Some can’t wait while Spring phaffs about, though. This Dunnock, singing his heart out on the hedge as we walked past today, has obviously become impatient with dates and times and has decided to just get on with it.
The weather this week has been awful. The RSPB was running its annual ‘Big Garden Birdwatch’ – on particular dates you are supposed to count all the birds you see in your garden over a continuous period of one hour – we didn’t have an hour with any birds in the garden at all on those dates. They were all, very sensibly, sheltering from the ferocious wind and driving rain.
Because the weather dial, upstairs there, is set on ‘Random Selection’ at the moment, we have also had some clear sunny days during the week. We’ve done our best to synchronise our perambulations, we’re too set in our routine for them to be peregrinations, to the sunny periods and we’ve had proved to us, once again – sunny does not equal warm.
It has been hard to find something that would risk a venture out, into even the brightest day, that we could use as a picture for your edification. We’ve seen our robin – we know it’s ours, as two robins are incapable of co-existing peaceably – and a batch of chaffinches who, on the whole seem to be able to settle disputes, vocally, but without recourse to fisticuffs. They appear, grab a beak-full of seed and wing it back to the shelter of the bushes.
Then, on our walk this morning, quite suddenly, out of nowhere, this helicopter appeared. I grabbed the camera, wrenched the lens cap off, and pointed in the general direction (which was up, as it flew low, right over our heads) and pressed the button.
I had this nice picture of Gorse. Yes, even in February this bush is producing flowers. So I shook Google awake and sent him off to see what he could find – for me to pass on as if I knew it all along. He found a few things. Did you know that we have three different types of gorse in the UK? One variety grows less than a metre tall and only in the south east, so this isn’t that one. The other two hybridise at the drop of a hat, I blame the bees myself – standards are slipping everywhere, so it is pretty pointless even trying to decide which one is which.
If you look closely at the flower and think it reminds you of a sweet pea or runner bean, you would be quite right, Gorse is a legume. Like the rest of the legume family, gorse is into nitrogen fixing and if you occasionally cut it right back it will release some of its store back and enrich the surface soil. It is also into calcium, it will fish it out of the sub-soil and use it to give its thorns a bit of backbone. When it dies back it drops its thorns, and sprinkles the calcium around.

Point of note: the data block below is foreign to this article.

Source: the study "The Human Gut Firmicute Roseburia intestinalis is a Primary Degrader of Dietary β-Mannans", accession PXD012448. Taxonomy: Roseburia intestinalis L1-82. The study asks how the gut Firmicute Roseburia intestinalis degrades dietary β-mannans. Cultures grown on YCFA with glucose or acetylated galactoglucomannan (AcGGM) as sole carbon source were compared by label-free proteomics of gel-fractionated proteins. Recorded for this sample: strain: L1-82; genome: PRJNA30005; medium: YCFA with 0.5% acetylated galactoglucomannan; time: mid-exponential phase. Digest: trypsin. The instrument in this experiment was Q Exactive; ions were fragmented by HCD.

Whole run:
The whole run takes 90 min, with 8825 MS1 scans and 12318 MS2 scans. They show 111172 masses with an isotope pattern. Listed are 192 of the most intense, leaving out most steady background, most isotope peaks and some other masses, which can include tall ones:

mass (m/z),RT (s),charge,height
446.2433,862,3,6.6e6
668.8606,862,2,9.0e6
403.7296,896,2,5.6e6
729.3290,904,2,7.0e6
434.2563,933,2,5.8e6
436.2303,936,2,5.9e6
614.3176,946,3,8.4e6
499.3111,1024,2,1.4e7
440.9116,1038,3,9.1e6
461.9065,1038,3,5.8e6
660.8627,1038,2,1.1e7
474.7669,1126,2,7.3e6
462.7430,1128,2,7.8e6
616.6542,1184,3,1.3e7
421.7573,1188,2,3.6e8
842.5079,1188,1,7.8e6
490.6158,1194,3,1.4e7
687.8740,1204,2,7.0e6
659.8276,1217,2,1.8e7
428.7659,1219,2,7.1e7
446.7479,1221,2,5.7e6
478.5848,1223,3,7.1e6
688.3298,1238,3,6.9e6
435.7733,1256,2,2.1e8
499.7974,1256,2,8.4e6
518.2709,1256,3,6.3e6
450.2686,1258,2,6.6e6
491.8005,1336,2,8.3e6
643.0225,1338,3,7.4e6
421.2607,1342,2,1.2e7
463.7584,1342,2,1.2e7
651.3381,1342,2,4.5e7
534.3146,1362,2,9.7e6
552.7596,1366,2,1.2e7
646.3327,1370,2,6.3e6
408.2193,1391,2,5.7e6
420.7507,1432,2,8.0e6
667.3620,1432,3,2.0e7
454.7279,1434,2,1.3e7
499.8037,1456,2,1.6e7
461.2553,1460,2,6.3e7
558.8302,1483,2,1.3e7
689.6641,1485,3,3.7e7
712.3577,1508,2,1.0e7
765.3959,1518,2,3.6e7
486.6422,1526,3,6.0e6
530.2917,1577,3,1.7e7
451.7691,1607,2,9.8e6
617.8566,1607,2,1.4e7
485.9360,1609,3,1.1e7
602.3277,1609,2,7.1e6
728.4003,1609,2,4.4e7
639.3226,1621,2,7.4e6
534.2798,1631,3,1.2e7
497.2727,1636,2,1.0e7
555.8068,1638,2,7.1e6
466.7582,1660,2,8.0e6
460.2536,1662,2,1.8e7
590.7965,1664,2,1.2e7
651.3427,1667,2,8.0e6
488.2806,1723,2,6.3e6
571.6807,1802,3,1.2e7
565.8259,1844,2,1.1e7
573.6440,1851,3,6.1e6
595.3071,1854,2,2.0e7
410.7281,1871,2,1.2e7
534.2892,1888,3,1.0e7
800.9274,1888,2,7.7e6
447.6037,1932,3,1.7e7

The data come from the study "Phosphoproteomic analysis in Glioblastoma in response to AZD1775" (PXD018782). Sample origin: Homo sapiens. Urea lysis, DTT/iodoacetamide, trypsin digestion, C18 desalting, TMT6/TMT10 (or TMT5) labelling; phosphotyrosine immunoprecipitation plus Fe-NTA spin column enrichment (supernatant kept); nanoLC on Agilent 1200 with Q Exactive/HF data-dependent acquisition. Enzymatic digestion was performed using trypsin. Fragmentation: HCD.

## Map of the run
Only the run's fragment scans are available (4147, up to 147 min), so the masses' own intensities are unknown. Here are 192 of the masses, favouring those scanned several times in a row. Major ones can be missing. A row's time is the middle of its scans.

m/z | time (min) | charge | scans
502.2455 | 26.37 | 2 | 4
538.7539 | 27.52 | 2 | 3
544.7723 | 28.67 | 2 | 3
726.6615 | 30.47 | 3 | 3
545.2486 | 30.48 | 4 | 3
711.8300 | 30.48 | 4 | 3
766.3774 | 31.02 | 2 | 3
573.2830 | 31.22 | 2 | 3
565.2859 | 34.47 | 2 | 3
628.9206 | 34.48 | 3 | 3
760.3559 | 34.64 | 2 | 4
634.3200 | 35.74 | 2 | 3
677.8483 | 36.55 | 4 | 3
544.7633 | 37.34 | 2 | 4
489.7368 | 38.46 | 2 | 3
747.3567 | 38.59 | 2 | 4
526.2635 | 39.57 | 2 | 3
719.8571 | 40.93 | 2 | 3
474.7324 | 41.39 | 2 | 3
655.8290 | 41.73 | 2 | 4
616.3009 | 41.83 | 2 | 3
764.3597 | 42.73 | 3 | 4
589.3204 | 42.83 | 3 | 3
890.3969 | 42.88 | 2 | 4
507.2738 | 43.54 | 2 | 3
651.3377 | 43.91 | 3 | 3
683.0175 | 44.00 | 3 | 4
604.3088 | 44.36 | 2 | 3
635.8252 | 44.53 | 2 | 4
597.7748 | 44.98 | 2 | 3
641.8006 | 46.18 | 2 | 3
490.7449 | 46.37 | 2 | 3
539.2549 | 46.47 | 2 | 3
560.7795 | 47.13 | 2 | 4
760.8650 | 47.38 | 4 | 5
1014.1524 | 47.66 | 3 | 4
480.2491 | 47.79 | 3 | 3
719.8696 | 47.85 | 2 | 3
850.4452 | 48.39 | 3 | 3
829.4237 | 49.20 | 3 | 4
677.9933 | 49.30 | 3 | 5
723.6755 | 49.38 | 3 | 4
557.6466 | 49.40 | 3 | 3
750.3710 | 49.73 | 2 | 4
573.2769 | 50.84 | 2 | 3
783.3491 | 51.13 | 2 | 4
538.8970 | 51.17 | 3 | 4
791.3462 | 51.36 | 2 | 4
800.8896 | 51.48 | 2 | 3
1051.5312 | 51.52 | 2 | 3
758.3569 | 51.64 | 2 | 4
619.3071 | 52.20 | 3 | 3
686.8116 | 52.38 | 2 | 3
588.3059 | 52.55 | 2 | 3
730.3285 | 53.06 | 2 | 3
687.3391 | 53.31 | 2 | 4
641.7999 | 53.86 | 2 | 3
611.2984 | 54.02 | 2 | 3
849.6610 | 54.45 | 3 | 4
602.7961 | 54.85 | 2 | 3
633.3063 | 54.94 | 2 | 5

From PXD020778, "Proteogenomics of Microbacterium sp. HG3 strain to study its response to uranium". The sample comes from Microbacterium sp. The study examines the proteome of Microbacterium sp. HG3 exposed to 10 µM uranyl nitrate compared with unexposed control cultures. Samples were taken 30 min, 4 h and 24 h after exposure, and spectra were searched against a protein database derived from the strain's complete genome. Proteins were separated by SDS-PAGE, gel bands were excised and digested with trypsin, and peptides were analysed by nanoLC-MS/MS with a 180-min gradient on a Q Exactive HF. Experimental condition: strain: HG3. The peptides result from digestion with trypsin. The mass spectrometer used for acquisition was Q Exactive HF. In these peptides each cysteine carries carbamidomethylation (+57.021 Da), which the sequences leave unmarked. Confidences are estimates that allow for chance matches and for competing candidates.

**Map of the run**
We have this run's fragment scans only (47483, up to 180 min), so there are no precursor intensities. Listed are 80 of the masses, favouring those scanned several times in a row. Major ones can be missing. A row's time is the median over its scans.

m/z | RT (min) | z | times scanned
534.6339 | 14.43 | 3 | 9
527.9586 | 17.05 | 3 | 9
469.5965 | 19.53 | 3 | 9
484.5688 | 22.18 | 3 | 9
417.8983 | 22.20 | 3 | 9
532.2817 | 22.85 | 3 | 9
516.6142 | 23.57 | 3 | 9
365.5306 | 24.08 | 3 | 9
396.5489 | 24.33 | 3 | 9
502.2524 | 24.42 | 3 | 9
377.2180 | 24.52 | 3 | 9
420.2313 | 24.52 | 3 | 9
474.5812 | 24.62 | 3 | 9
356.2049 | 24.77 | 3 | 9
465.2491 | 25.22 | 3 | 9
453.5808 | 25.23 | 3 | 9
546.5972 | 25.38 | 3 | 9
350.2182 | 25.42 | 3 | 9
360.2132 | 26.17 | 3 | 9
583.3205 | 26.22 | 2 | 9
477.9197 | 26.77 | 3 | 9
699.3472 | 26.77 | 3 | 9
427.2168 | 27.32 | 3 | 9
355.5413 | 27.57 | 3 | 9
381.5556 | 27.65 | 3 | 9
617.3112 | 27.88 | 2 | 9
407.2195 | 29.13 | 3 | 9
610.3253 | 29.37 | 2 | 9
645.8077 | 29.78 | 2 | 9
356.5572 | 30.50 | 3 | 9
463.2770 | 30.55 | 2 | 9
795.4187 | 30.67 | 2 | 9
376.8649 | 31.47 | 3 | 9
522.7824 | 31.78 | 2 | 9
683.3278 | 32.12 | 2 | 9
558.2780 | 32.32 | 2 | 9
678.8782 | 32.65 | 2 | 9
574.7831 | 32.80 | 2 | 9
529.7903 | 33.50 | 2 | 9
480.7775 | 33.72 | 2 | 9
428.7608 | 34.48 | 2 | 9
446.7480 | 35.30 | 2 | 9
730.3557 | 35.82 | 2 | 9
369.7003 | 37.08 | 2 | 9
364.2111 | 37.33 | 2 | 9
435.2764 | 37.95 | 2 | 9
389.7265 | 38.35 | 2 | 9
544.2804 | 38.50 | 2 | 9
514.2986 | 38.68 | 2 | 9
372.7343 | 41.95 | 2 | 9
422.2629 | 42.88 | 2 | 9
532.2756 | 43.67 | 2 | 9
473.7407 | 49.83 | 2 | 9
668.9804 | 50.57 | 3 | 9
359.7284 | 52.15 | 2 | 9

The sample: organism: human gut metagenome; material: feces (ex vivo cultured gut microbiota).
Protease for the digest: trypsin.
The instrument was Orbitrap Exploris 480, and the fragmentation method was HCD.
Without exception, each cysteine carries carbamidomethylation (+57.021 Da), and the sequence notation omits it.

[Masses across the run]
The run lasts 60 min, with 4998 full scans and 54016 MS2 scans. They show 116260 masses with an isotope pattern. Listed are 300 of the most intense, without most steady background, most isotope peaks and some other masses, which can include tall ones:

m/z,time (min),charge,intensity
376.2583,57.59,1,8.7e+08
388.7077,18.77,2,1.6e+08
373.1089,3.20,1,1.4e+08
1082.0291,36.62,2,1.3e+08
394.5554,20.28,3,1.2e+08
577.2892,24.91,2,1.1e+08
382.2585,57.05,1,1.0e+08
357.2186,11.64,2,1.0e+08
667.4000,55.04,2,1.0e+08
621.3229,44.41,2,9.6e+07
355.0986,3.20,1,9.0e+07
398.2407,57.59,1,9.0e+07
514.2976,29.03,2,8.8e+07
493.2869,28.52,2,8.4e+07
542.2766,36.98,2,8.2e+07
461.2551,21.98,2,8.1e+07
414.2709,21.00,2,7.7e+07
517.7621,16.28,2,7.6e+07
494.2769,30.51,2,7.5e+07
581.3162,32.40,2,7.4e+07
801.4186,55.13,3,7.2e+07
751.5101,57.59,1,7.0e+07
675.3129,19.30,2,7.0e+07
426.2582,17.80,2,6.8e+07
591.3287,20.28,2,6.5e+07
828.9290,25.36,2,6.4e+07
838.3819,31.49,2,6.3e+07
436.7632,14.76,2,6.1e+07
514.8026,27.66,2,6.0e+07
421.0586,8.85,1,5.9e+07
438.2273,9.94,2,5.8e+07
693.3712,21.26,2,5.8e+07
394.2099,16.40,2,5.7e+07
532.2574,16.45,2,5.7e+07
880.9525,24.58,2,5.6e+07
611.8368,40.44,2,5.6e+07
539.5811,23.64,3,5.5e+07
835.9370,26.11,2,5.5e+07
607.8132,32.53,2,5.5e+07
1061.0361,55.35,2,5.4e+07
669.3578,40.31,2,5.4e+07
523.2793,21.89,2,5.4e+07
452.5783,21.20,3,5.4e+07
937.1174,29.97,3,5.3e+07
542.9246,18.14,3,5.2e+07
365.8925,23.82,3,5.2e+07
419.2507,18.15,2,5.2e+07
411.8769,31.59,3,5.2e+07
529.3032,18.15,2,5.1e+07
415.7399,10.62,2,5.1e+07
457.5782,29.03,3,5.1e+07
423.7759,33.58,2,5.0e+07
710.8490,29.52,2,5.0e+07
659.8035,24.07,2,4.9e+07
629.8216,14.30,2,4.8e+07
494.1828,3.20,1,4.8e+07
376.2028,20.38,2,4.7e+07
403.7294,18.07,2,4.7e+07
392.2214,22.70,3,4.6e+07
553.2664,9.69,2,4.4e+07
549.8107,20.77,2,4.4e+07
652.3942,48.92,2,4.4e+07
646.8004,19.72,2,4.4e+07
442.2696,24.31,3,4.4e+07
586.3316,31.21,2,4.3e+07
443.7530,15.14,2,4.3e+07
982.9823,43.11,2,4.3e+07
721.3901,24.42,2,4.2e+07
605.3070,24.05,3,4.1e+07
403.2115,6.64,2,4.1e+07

It is actually, really interesting, if somewhat prickly, stuff. Chris Dixon of Penrhos in Wales, has a very interesting site here, with a whole page on how he uses it in Permaculture.
Then there was Dr Edward Bach (1886-1936) who devised a system of Flower Remedies. Gorse, for him was the remedy for people who had lost hope.
Indeed, a glimpse of the bright yellow flowers at this time of the year does lift the spirits.
You find me in a quandary. What a strange word that is, do all words with qu sound like relics of a forgotten world to you? Then, there are all those words with gh and ght in them – dinosaurs all, stamping round swinging their massive tails and bellowing at the top of their lungs. You know, writing is just a way of recording speech. Someone, some-when in antiquity, sat there with his quill pen and wrote w r i t t i n g and then he chewed the end of the pen and wrote t h o u g h t.
Now, you can forgive him for adding the w at the beginning of writing, it was, after all the bleeding edge of human advancement, and they all had high hopes for it. Putting a w at the beginning made it special, and writing writing, with its w, made the writer feel special too. But why thought? They may have imagined that they had just invented thinking, every generation seems to do that, but if they wanted to give thinking a bleeding edge spelling, why not apply a little consistency? Surely wthort would have done just as well?
I must confess, for a moment I had considered pondering on whether a quandary had three or four wheels or perhaps a fur-lined collar, but no, the actual problem is – do I claim the brownie points for catching the sheep right in the middle of the gateway or the crow in flight?